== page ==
TV Tropes Org

Forums

Deadlock Clock: 5th Jan '13 11:59 PM
search forum titles
google site search
Total posts: [42]
1
2

Needs Help: One Game For The Price Of Two get usage counts

This is really two different tropes

1) Complementary games that are largely identical, except for a small amount of exclusive content.

2) Games that fit together into one game, but are split into parts sequentially.

The "other media" section is pretty much entirely the second trope. I propose a split. One is the rather game specific trope of having two nearly identical games with some exclusive content that requires playing both games to get all of. The second is a generally applicable trope of works that are meant to be considered a single whole that are split into multiple parts.

Actually, do we already have that second one? It seems common enough that we would.

edited 1st Aug '12 10:30:58 AM by petrie911

Belief or disbelief rests with you.
Off the top of my head Oracle Of Ages and Oracle Of Seasons don't fit either of those.
Rhymes with "Protracted."
The Oracle games would probably work as an example of the second type, it's just that unlike most other examples they can be played in either order and there are sidequests in the second game you play that require you to go back to the first game.

Yeah, so that's not the same as your Half-Life 2 "Episode 1".
Rhymes with "Protracted."
I don't suppose this is referring to how some indie games are released? Where all the chapters are part of an ongoing storyline, but you can buy each one individually?
Rule of fanworks reviews: The amount of constructive criticism a work receives is in inverse proportion to the amount it needs.
 6 burnpsy, Wed, 1st Aug '12 8:27:04 PM from Ontario, Canada Relationship Status: Abstaining
The Eternal Fool
[up]That's Episodic Game.
[up]Whoops. Sorry. But that's why I asked. Sleepy browsing leads to confused browsing. :)
Rule of fanworks reviews: The amount of constructive criticism a work receives is in inverse proportion to the amount it needs.
Dragon Writer
Oracle Of Ages and Oracle Of Seasons are two completely separate games, although they do have content (including a New Game+ and True Final Boss) unlockable by linking or trading passwords between the two games.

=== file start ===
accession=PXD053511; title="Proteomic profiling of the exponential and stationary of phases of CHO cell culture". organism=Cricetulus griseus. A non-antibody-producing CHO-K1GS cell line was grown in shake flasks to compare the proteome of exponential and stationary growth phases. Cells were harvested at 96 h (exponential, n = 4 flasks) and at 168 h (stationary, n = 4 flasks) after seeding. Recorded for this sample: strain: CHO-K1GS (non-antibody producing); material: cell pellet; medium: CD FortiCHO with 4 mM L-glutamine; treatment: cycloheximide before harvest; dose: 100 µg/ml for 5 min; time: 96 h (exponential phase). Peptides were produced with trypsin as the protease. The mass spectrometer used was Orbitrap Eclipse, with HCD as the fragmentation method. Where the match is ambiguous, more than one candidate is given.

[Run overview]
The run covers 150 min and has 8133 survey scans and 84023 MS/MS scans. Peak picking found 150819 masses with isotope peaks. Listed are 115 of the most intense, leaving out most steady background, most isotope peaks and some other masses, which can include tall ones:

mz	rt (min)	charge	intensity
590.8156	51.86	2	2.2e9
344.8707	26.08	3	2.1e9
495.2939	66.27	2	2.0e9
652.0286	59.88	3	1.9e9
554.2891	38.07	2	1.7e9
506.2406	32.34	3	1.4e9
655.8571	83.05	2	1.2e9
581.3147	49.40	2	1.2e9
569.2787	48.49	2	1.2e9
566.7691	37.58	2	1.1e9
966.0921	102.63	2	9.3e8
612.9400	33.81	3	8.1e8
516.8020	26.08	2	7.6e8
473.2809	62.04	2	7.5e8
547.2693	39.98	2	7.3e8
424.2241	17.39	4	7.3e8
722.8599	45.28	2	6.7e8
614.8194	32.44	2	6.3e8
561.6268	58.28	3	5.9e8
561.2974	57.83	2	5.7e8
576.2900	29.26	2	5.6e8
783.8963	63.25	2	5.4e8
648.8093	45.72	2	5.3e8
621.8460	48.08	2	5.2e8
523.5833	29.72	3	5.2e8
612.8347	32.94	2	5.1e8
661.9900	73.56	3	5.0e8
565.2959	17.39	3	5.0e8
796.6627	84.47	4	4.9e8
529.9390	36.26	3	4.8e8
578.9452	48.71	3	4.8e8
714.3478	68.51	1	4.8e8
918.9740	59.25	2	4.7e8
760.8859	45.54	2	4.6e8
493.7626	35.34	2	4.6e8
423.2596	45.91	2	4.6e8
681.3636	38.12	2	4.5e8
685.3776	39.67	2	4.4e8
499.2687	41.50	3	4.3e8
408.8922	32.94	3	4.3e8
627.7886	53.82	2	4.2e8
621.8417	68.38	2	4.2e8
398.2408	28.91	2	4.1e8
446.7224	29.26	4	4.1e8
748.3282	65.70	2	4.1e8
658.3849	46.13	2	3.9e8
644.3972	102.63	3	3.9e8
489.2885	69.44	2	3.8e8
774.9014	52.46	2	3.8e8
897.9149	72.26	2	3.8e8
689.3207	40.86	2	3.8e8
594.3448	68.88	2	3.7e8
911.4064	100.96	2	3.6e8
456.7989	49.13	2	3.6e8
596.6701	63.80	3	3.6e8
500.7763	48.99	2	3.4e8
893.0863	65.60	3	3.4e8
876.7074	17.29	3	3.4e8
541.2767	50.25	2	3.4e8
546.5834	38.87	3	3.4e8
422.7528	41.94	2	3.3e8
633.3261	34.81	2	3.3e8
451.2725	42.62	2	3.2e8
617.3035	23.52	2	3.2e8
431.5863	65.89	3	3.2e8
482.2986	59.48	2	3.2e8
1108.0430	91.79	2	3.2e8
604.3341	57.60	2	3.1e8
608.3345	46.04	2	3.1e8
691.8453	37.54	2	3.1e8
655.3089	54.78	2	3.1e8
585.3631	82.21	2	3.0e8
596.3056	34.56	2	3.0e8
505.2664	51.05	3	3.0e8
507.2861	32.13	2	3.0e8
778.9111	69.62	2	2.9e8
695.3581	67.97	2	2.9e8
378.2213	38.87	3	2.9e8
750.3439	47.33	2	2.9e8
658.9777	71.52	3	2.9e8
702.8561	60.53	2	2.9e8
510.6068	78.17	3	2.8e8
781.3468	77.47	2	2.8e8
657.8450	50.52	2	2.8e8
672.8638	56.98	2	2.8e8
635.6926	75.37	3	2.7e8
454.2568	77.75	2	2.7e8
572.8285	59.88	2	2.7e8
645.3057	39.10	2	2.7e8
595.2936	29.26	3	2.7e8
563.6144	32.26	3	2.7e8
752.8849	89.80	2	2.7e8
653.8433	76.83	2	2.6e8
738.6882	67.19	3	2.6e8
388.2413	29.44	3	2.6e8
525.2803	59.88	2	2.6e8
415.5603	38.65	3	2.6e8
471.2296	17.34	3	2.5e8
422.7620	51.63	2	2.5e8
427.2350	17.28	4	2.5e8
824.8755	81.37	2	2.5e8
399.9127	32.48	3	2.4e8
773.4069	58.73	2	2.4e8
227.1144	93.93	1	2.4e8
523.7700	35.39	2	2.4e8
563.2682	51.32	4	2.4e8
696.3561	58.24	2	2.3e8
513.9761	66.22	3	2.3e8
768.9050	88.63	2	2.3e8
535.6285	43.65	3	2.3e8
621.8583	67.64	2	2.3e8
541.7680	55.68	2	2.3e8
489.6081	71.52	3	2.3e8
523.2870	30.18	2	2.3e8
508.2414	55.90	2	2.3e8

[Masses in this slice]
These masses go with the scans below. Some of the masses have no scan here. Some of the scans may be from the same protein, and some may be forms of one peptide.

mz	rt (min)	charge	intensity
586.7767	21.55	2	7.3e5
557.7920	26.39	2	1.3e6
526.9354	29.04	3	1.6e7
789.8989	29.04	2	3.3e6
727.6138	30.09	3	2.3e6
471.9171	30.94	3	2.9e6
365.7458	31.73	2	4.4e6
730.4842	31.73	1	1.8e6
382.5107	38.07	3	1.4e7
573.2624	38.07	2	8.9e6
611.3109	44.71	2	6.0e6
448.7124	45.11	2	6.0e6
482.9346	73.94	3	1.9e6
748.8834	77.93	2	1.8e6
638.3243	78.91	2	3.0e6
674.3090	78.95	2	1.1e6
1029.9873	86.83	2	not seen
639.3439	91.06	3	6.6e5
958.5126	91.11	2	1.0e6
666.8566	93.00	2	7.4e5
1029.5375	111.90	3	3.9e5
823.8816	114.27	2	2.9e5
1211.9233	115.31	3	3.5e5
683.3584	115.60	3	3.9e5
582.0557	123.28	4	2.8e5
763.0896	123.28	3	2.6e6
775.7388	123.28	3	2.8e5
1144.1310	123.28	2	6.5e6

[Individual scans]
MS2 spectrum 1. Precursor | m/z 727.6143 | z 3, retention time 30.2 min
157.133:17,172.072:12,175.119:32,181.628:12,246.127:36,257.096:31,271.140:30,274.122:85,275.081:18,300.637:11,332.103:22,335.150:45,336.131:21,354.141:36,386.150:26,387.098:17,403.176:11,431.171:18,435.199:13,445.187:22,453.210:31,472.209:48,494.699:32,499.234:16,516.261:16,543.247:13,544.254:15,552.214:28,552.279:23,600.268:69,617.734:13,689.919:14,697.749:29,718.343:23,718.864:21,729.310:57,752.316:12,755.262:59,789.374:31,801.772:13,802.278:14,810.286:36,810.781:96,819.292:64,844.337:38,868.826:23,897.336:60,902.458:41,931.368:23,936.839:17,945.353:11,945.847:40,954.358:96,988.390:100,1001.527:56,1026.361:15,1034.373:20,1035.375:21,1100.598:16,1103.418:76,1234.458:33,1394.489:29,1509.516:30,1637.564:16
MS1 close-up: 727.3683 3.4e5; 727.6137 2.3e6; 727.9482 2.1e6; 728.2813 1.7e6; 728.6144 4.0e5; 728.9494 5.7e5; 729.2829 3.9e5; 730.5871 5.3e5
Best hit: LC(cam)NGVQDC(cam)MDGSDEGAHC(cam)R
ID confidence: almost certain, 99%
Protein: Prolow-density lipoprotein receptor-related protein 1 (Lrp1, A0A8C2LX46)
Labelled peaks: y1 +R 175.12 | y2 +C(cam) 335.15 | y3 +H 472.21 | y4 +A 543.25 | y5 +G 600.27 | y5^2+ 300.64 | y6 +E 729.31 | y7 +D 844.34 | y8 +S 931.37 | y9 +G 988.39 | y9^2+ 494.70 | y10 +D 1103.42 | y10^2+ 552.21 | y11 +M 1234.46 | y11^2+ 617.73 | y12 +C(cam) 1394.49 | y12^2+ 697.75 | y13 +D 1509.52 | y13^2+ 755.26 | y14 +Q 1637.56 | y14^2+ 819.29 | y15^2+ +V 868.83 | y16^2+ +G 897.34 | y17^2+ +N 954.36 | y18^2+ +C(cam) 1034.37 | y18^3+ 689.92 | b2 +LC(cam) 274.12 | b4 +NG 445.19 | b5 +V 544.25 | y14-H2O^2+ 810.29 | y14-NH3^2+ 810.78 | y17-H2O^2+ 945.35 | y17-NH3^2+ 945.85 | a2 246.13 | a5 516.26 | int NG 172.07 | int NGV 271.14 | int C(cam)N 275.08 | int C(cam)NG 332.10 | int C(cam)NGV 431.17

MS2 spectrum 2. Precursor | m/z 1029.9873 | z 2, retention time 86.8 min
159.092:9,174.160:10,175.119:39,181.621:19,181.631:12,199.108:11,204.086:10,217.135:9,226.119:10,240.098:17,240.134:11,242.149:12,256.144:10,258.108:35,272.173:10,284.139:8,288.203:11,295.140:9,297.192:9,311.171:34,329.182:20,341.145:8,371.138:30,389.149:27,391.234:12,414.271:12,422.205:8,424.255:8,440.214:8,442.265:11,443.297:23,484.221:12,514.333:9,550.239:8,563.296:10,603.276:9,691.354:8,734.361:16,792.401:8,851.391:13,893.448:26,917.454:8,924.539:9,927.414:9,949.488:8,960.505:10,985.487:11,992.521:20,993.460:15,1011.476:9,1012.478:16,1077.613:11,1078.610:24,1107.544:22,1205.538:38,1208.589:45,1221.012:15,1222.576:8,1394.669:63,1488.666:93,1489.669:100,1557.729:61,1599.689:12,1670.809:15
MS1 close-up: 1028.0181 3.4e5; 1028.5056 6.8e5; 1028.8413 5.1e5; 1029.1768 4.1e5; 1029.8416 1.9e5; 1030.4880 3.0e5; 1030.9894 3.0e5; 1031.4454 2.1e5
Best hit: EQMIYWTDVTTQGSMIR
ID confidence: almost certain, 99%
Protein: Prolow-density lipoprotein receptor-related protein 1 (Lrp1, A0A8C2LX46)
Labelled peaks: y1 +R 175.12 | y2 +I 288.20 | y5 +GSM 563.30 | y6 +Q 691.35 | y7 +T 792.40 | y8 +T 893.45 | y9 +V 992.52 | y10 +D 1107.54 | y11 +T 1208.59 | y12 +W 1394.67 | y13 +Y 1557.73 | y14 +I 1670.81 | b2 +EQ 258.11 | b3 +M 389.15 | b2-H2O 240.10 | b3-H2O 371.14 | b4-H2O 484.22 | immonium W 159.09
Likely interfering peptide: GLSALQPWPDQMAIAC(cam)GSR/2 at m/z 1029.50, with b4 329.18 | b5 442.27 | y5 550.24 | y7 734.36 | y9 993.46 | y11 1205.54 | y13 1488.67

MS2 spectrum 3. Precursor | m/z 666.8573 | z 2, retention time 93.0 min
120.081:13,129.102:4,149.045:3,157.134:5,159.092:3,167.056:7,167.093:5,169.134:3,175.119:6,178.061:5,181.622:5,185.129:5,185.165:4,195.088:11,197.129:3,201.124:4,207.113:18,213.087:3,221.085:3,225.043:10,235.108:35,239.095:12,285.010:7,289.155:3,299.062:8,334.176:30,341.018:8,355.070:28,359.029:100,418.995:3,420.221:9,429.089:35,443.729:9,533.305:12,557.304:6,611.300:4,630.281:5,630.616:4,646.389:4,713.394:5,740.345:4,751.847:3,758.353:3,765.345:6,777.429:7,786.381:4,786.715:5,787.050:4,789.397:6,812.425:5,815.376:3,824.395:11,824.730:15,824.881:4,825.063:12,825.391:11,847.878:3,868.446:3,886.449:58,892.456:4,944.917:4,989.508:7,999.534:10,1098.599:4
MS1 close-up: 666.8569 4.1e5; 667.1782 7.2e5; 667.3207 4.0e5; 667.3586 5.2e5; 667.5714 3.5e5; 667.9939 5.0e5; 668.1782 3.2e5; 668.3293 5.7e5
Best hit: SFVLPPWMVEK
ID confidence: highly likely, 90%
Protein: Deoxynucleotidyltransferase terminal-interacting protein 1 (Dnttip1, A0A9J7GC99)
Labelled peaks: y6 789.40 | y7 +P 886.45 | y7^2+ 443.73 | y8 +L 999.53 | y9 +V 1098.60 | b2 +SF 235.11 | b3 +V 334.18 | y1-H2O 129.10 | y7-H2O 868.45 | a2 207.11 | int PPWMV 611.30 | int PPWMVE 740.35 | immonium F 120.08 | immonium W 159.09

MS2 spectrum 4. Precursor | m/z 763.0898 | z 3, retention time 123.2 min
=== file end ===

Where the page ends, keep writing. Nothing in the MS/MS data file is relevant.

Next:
9 Spark 9, Thu, 2nd Aug '12 1:36:19 AM from Castle Wulfenbach Relationship Status: Too sexy for my shirt
Gentleman Troper!
So 3) separate games that give bonus content if you have them both. Of course, that's not "1 for the prize of 2". Arguably, Sonic&Knuckles also falls in this category because either game on its own is a full-length sonic game.
Special trousers. Very heroic.
Dragon Writer
Yes, indeed Sonic & Knuckles is its own game separate from Sonic 3 and the combination of them is simply a bonus feature on the side.

Pokemon games are simply Paired Game Versions, where it's two or more cosmetically different versions of the same game released at the same time; the differences between versions are about as meaningful as deciding whether you want that set of bath towels in blue or yellow.

It's used as a means to encourage trading between players, like virtual baseball cards.

edited 2nd Aug '12 10:13:08 AM by Stratadrake

 11 Troacctid, Thu, 2nd Aug '12 2:02:00 PM from California
One Game for the Price of Two is a marketing trope at heart. The idea is that you make two versions of the game, release them simultaneously, market them together, and softly (or loudly in some cases) encourage people to buy both to get the full experience. So The Legend of Zelda Oracle games are clearly an example, as are the Spyro Fusion-Crash Fusion games. However, an Episodic Game (I knew we had that trope somewhere, thanks burnpsy) obviously doesn't fit that model and shouldn't be listed.

edited 2nd Aug '12 2:16:14 PM by troacctid

Rhymes with "Protracted."
So, move all the examples of sequential releases, including the non-game section, to Episodic Game?

[up]That doesn't look like the right thing to do; Episodic Games are supposed to be short, cheap and usually released for download.

I also don't think the non-game examples belong here at all; Divided for Publication might handle some of them.

This article may be a mess now, but it was even worse before I took out a subsection duplicating Old Save Bonus. I also split out examples of Socialization Bonus back then, and a few more just now.

edited 2nd Aug '12 7:32:12 PM by Prfnoff